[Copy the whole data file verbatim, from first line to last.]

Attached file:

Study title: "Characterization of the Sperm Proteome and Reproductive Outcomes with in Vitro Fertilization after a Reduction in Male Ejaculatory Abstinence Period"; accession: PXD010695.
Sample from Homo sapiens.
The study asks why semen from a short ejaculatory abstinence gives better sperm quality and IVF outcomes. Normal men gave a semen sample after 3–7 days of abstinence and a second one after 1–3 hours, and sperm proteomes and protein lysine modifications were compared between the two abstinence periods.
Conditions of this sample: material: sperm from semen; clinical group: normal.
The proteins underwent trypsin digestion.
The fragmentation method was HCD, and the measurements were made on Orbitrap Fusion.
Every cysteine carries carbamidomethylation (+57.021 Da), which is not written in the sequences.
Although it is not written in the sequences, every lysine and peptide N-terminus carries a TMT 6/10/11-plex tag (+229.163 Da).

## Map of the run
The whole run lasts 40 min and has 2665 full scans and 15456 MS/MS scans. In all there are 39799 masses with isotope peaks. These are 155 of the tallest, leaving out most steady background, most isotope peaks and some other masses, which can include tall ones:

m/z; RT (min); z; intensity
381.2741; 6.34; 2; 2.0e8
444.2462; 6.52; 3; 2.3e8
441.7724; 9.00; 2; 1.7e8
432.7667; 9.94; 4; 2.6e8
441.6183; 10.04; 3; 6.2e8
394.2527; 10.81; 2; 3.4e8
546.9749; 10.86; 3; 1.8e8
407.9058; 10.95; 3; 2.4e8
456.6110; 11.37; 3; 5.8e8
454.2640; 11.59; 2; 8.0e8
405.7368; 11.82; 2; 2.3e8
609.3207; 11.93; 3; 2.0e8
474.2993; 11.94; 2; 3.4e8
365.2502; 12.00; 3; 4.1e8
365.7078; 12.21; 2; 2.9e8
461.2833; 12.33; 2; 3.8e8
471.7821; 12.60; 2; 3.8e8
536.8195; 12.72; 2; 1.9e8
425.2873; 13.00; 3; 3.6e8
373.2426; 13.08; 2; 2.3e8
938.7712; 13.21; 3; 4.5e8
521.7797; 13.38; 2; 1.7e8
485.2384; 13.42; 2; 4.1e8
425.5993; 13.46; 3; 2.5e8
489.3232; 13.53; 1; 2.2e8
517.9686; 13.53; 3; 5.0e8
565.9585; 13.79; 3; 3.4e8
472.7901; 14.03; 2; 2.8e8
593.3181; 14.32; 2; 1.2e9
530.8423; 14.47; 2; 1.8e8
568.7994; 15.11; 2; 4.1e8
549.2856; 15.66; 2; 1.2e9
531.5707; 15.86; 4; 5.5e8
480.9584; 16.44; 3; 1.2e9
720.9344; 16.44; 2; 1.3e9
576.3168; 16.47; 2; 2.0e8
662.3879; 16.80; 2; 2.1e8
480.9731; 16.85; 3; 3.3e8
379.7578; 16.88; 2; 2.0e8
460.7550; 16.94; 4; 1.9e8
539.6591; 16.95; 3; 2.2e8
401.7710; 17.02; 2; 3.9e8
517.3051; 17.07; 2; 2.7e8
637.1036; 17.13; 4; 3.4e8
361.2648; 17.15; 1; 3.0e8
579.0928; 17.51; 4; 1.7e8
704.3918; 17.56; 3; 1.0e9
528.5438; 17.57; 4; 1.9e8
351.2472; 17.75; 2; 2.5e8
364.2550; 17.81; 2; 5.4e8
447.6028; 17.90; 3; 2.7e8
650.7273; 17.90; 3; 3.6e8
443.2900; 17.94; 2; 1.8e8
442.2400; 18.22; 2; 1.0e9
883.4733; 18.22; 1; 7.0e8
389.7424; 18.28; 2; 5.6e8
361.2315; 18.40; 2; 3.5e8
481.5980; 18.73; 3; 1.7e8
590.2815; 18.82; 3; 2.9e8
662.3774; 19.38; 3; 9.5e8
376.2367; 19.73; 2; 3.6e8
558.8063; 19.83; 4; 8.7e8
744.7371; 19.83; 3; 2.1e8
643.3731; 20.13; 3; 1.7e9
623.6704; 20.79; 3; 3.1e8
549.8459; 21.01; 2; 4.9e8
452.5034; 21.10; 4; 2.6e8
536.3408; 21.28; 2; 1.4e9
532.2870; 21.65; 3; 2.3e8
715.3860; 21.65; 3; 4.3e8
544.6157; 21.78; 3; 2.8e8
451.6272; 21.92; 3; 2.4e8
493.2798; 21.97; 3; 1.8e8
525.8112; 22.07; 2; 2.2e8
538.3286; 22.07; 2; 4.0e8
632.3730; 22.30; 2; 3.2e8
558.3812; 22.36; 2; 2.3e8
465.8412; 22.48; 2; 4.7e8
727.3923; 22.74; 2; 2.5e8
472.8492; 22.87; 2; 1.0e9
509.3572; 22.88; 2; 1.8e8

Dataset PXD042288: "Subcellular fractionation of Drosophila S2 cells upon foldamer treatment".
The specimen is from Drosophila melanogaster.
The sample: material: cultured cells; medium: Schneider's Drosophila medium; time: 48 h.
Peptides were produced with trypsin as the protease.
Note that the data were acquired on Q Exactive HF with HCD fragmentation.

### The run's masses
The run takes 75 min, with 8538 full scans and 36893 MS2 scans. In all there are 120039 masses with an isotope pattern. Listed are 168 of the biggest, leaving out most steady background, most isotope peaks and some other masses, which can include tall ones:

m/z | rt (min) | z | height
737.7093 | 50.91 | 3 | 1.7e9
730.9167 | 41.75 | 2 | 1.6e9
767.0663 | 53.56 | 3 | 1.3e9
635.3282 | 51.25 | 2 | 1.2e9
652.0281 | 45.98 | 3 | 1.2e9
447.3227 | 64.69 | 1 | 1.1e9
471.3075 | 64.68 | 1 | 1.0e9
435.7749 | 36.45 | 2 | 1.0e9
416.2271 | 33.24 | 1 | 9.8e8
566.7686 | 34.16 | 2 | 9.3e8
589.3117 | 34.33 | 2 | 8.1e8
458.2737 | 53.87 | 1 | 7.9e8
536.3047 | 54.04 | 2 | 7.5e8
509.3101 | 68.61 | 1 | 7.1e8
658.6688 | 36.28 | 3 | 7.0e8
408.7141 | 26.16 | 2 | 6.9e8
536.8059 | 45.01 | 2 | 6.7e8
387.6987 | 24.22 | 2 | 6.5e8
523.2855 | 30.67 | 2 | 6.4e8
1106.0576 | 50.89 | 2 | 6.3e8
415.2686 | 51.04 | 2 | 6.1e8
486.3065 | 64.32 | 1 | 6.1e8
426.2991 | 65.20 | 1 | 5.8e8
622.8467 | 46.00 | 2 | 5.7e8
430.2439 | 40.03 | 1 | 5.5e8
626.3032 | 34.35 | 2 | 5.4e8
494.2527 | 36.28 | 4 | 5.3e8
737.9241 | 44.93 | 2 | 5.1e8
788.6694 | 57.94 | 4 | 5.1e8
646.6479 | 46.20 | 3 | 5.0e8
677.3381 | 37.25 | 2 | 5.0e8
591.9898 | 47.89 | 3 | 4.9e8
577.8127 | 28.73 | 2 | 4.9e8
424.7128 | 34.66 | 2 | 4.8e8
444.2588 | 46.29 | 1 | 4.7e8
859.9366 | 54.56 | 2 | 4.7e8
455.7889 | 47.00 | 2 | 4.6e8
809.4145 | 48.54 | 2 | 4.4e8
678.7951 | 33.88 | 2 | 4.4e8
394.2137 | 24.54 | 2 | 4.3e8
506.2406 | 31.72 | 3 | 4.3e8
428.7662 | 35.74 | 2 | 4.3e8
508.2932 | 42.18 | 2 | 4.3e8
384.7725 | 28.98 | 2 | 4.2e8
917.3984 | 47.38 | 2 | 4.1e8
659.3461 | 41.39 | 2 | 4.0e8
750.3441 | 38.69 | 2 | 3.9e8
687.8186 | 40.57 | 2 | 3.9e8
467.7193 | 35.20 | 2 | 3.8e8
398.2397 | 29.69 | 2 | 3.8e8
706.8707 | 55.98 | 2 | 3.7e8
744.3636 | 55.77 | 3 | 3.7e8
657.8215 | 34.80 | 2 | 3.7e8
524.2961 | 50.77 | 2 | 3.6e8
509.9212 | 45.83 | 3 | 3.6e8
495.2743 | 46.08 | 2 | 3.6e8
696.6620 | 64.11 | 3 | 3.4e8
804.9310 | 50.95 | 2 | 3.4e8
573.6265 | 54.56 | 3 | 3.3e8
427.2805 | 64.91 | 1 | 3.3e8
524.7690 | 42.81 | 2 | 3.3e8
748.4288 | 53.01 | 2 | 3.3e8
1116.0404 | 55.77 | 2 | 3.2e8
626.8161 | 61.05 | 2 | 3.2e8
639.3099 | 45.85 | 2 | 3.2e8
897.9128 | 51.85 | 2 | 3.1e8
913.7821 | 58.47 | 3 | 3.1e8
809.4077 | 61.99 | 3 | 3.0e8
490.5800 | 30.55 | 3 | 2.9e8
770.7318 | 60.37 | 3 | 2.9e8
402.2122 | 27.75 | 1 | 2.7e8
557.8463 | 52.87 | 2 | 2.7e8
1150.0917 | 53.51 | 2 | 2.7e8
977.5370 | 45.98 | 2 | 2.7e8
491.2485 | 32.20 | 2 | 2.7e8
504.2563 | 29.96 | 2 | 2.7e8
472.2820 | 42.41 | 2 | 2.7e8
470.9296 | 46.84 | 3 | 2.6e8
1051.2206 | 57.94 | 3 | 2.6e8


Study title: "Characterization of the Sperm Proteome and Reproductive Outcomes with in Vitro Fertilization after a Reduction in Male Ejaculatory Abstinence Period"; accession: PXD010695.
Sample from Homo sapiens.
The study asks why semen from a short ejaculatory abstinence gives better sperm quality and IVF outcomes. Normal men gave a semen sample after 3–7 days of abstinence and a second one after 1–3 hours, and sperm proteomes and protein lysine modifications were compared between the two abstinence periods.
Conditions of this sample: material: sperm from semen; clinical group: normal.
The proteins underwent trypsin digestion.
The fragmentation method was HCD, and the measurements were made on Orbitrap Fusion.
Every cysteine carries carbamidomethylation (+57.021 Da), which is not written in the sequences.
Although it is not written in the sequences, every lysine and peptide N-terminus carries a TMT 6/10/11-plex tag (+229.163 Da).

## Map of the run
The whole run lasts 40 min and has 2665 full scans and 15456 MS/MS scans. In all there are 39799 masses with isotope peaks. These are 155 of the tallest, leaving out most steady background, most isotope peaks and some other masses, which can include tall ones:

m/z; RT (min); z; intensity
381.2741; 6.34; 2; 2.0e8
444.2462; 6.52; 3; 2.3e8
441.7724; 9.00; 2; 1.7e8
432.7667; 9.94; 4; 2.6e8
441.6183; 10.04; 3; 6.2e8
394.2527; 10.81; 2; 3.4e8
546.9749; 10.86; 3; 1.8e8
407.9058; 10.95; 3; 2.4e8
456.6110; 11.37; 3; 5.8e8
454.2640; 11.59; 2; 8.0e8
405.7368; 11.82; 2; 2.3e8
609.3207; 11.93; 3; 2.0e8
474.2993; 11.94; 2; 3.4e8
365.2502; 12.00; 3; 4.1e8
365.7078; 12.21; 2; 2.9e8
461.2833; 12.33; 2; 3.8e8
471.7821; 12.60; 2; 3.8e8
536.8195; 12.72; 2; 1.9e8
425.2873; 13.00; 3; 3.6e8
373.2426; 13.08; 2; 2.3e8
938.7712; 13.21; 3; 4.5e8
521.7797; 13.38; 2; 1.7e8
485.2384; 13.42; 2; 4.1e8
425.5993; 13.46; 3; 2.5e8
489.3232; 13.53; 1; 2.2e8
517.9686; 13.53; 3; 5.0e8
565.9585; 13.79; 3; 3.4e8
472.7901; 14.03; 2; 2.8e8
593.3181; 14.32; 2; 1.2e9
530.8423; 14.47; 2; 1.8e8
568.7994; 15.11; 2; 4.1e8
549.2856; 15.66; 2; 1.2e9
531.5707; 15.86; 4; 5.5e8
480.9584; 16.44; 3; 1.2e9
720.9344; 16.44; 2; 1.3e9
576.3168; 16.47; 2; 2.0e8
662.3879; 16.80; 2; 2.1e8
480.9731; 16.85; 3; 3.3e8
379.7578; 16.88; 2; 2.0e8
460.7550; 16.94; 4; 1.9e8
539.6591; 16.95; 3; 2.2e8
401.7710; 17.02; 2; 3.9e8
517.3051; 17.07; 2; 2.7e8
637.1036; 17.13; 4; 3.4e8
361.2648; 17.15; 1; 3.0e8
579.0928; 17.51; 4; 1.7e8
704.3918; 17.56; 3; 1.0e9
528.5438; 17.57; 4; 1.9e8
351.2472; 17.75; 2; 2.5e8
364.2550; 17.81; 2; 5.4e8
447.6028; 17.90; 3; 2.7e8
650.7273; 17.90; 3; 3.6e8
443.2900; 17.94; 2; 1.8e8
442.2400; 18.22; 2; 1.0e9
883.4733; 18.22; 1; 7.0e8
389.7424; 18.28; 2; 5.6e8
361.2315; 18.40; 2; 3.5e8
481.5980; 18.73; 3; 1.7e8
590.2815; 18.82; 3; 2.9e8
662.3774; 19.38; 3; 9.5e8
376.2367; 19.73; 2; 3.6e8
558.8063; 19.83; 4; 8.7e8
744.7371; 19.83; 3; 2.1e8
643.3731; 20.13; 3; 1.7e9
623.6704; 20.79; 3; 3.1e8
549.8459; 21.01; 2; 4.9e8
452.5034; 21.10; 4; 2.6e8
536.3408; 21.28; 2; 1.4e9
532.2870; 21.65; 3; 2.3e8
715.3860; 21.65; 3; 4.3e8
544.6157; 21.78; 3; 2.8e8
451.6272; 21.92; 3; 2.4e8
493.2798; 21.97; 3; 1.8e8
525.8112; 22.07; 2; 2.2e8
538.3286; 22.07; 2; 4.0e8
632.3730; 22.30; 2; 3.2e8
558.3812; 22.36; 2; 2.3e8
465.8412; 22.48; 2; 4.7e8
727.3923; 22.74; 2; 2.5e8
472.8492; 22.87; 2; 1.0e9
509.3572; 22.88; 2; 1.8e8

Dataset PXD042288: "Subcellular fractionation of Drosophila S2 cells upon foldamer treatment".
The specimen is from Drosophila melanogaster.
The sample: material: cultured cells; medium: Schneider's Drosophila medium; time: 48 h.
Peptides were produced with trypsin as the protease.
Note that the data were acquired on Q Exactive HF with HCD fragmentation.

### The run's masses
The run takes 75 min, with 8538 full scans and 36893 MS2 scans. In all there are 120039 masses with an isotope pattern. Listed are 168 of the biggest, leaving out most steady background, most isotope peaks and some other masses, which can include tall ones:

m/z | rt (min) | z | height
737.7093 | 50.91 | 3 | 1.7e9
730.9167 | 41.75 | 2 | 1.6e9
767.0663 | 53.56 | 3 | 1.3e9
635.3282 | 51.25 | 2 | 1.2e9
652.0281 | 45.98 | 3 | 1.2e9
447.3227 | 64.69 | 1 | 1.1e9
471.3075 | 64.68 | 1 | 1.0e9
435.7749 | 36.45 | 2 | 1.0e9
416.2271 | 33.24 | 1 | 9.8e8
566.7686 | 34.16 | 2 | 9.3e8
589.3117 | 34.33 | 2 | 8.1e8
458.2737 | 53.87 | 1 | 7.9e8
536.3047 | 54.04 | 2 | 7.5e8
509.3101 | 68.61 | 1 | 7.1e8
658.6688 | 36.28 | 3 | 7.0e8
408.7141 | 26.16 | 2 | 6.9e8
536.8059 | 45.01 | 2 | 6.7e8
387.6987 | 24.22 | 2 | 6.5e8
523.2855 | 30.67 | 2 | 6.4e8
1106.0576 | 50.89 | 2 | 6.3e8
415.2686 | 51.04 | 2 | 6.1e8
486.3065 | 64.32 | 1 | 6.1e8
426.2991 | 65.20 | 1 | 5.8e8
622.8467 | 46.00 | 2 | 5.7e8
430.2439 | 40.03 | 1 | 5.5e8
626.3032 | 34.35 | 2 | 5.4e8
494.2527 | 36.28 | 4 | 5.3e8
737.9241 | 44.93 | 2 | 5.1e8
788.6694 | 57.94 | 4 | 5.1e8
646.6479 | 46.20 | 3 | 5.0e8
677.3381 | 37.25 | 2 | 5.0e8
591.9898 | 47.89 | 3 | 4.9e8
577.8127 | 28.73 | 2 | 4.9e8
424.7128 | 34.66 | 2 | 4.8e8
444.2588 | 46.29 | 1 | 4.7e8
859.9366 | 54.56 | 2 | 4.7e8
455.7889 | 47.00 | 2 | 4.6e8
809.4145 | 48.54 | 2 | 4.4e8
678.7951 | 33.88 | 2 | 4.4e8
394.2137 | 24.54 | 2 | 4.3e8
506.2406 | 31.72 | 3 | 4.3e8
428.7662 | 35.74 | 2 | 4.3e8
508.2932 | 42.18 | 2 | 4.3e8
384.7725 | 28.98 | 2 | 4.2e8
917.3984 | 47.38 | 2 | 4.1e8
659.3461 | 41.39 | 2 | 4.0e8
750.3441 | 38.69 | 2 | 3.9e8
687.8186 | 40.57 | 2 | 3.9e8
467.7193 | 35.20 | 2 | 3.8e8
398.2397 | 29.69 | 2 | 3.8e8
706.8707 | 55.98 | 2 | 3.7e8
744.3636 | 55.77 | 3 | 3.7e8
657.8215 | 34.80 | 2 | 3.7e8
524.2961 | 50.77 | 2 | 3.6e8
509.9212 | 45.83 | 3 | 3.6e8
495.2743 | 46.08 | 2 | 3.6e8
696.6620 | 64.11 | 3 | 3.4e8
804.9310 | 50.95 | 2 | 3.4e8
573.6265 | 54.56 | 3 | 3.3e8
427.2805 | 64.91 | 1 | 3.3e8
524.7690 | 42.81 | 2 | 3.3e8
748.4288 | 53.01 | 2 | 3.3e8
1116.0404 | 55.77 | 2 | 3.2e8
626.8161 | 61.05 | 2 | 3.2e8
639.3099 | 45.85 | 2 | 3.2e8
897.9128 | 51.85 | 2 | 3.1e8
913.7821 | 58.47 | 3 | 3.1e8
809.4077 | 61.99 | 3 | 3.0e8
490.5800 | 30.55 | 3 | 2.9e8
770.7318 | 60.37 | 3 | 2.9e8
402.2122 | 27.75 | 1 | 2.7e8
557.8463 | 52.87 | 2 | 2.7e8
1150.0917 | 53.51 | 2 | 2.7e8
977.5370 | 45.98 | 2 | 2.7e8
491.2485 | 32.20 | 2 | 2.7e8
504.2563 | 29.96 | 2 | 2.7e8
472.2820 | 42.41 | 2 | 2.7e8
470.9296 | 46.84 | 3 | 2.6e8
1051.2206 | 57.94 | 3 | 2.6e8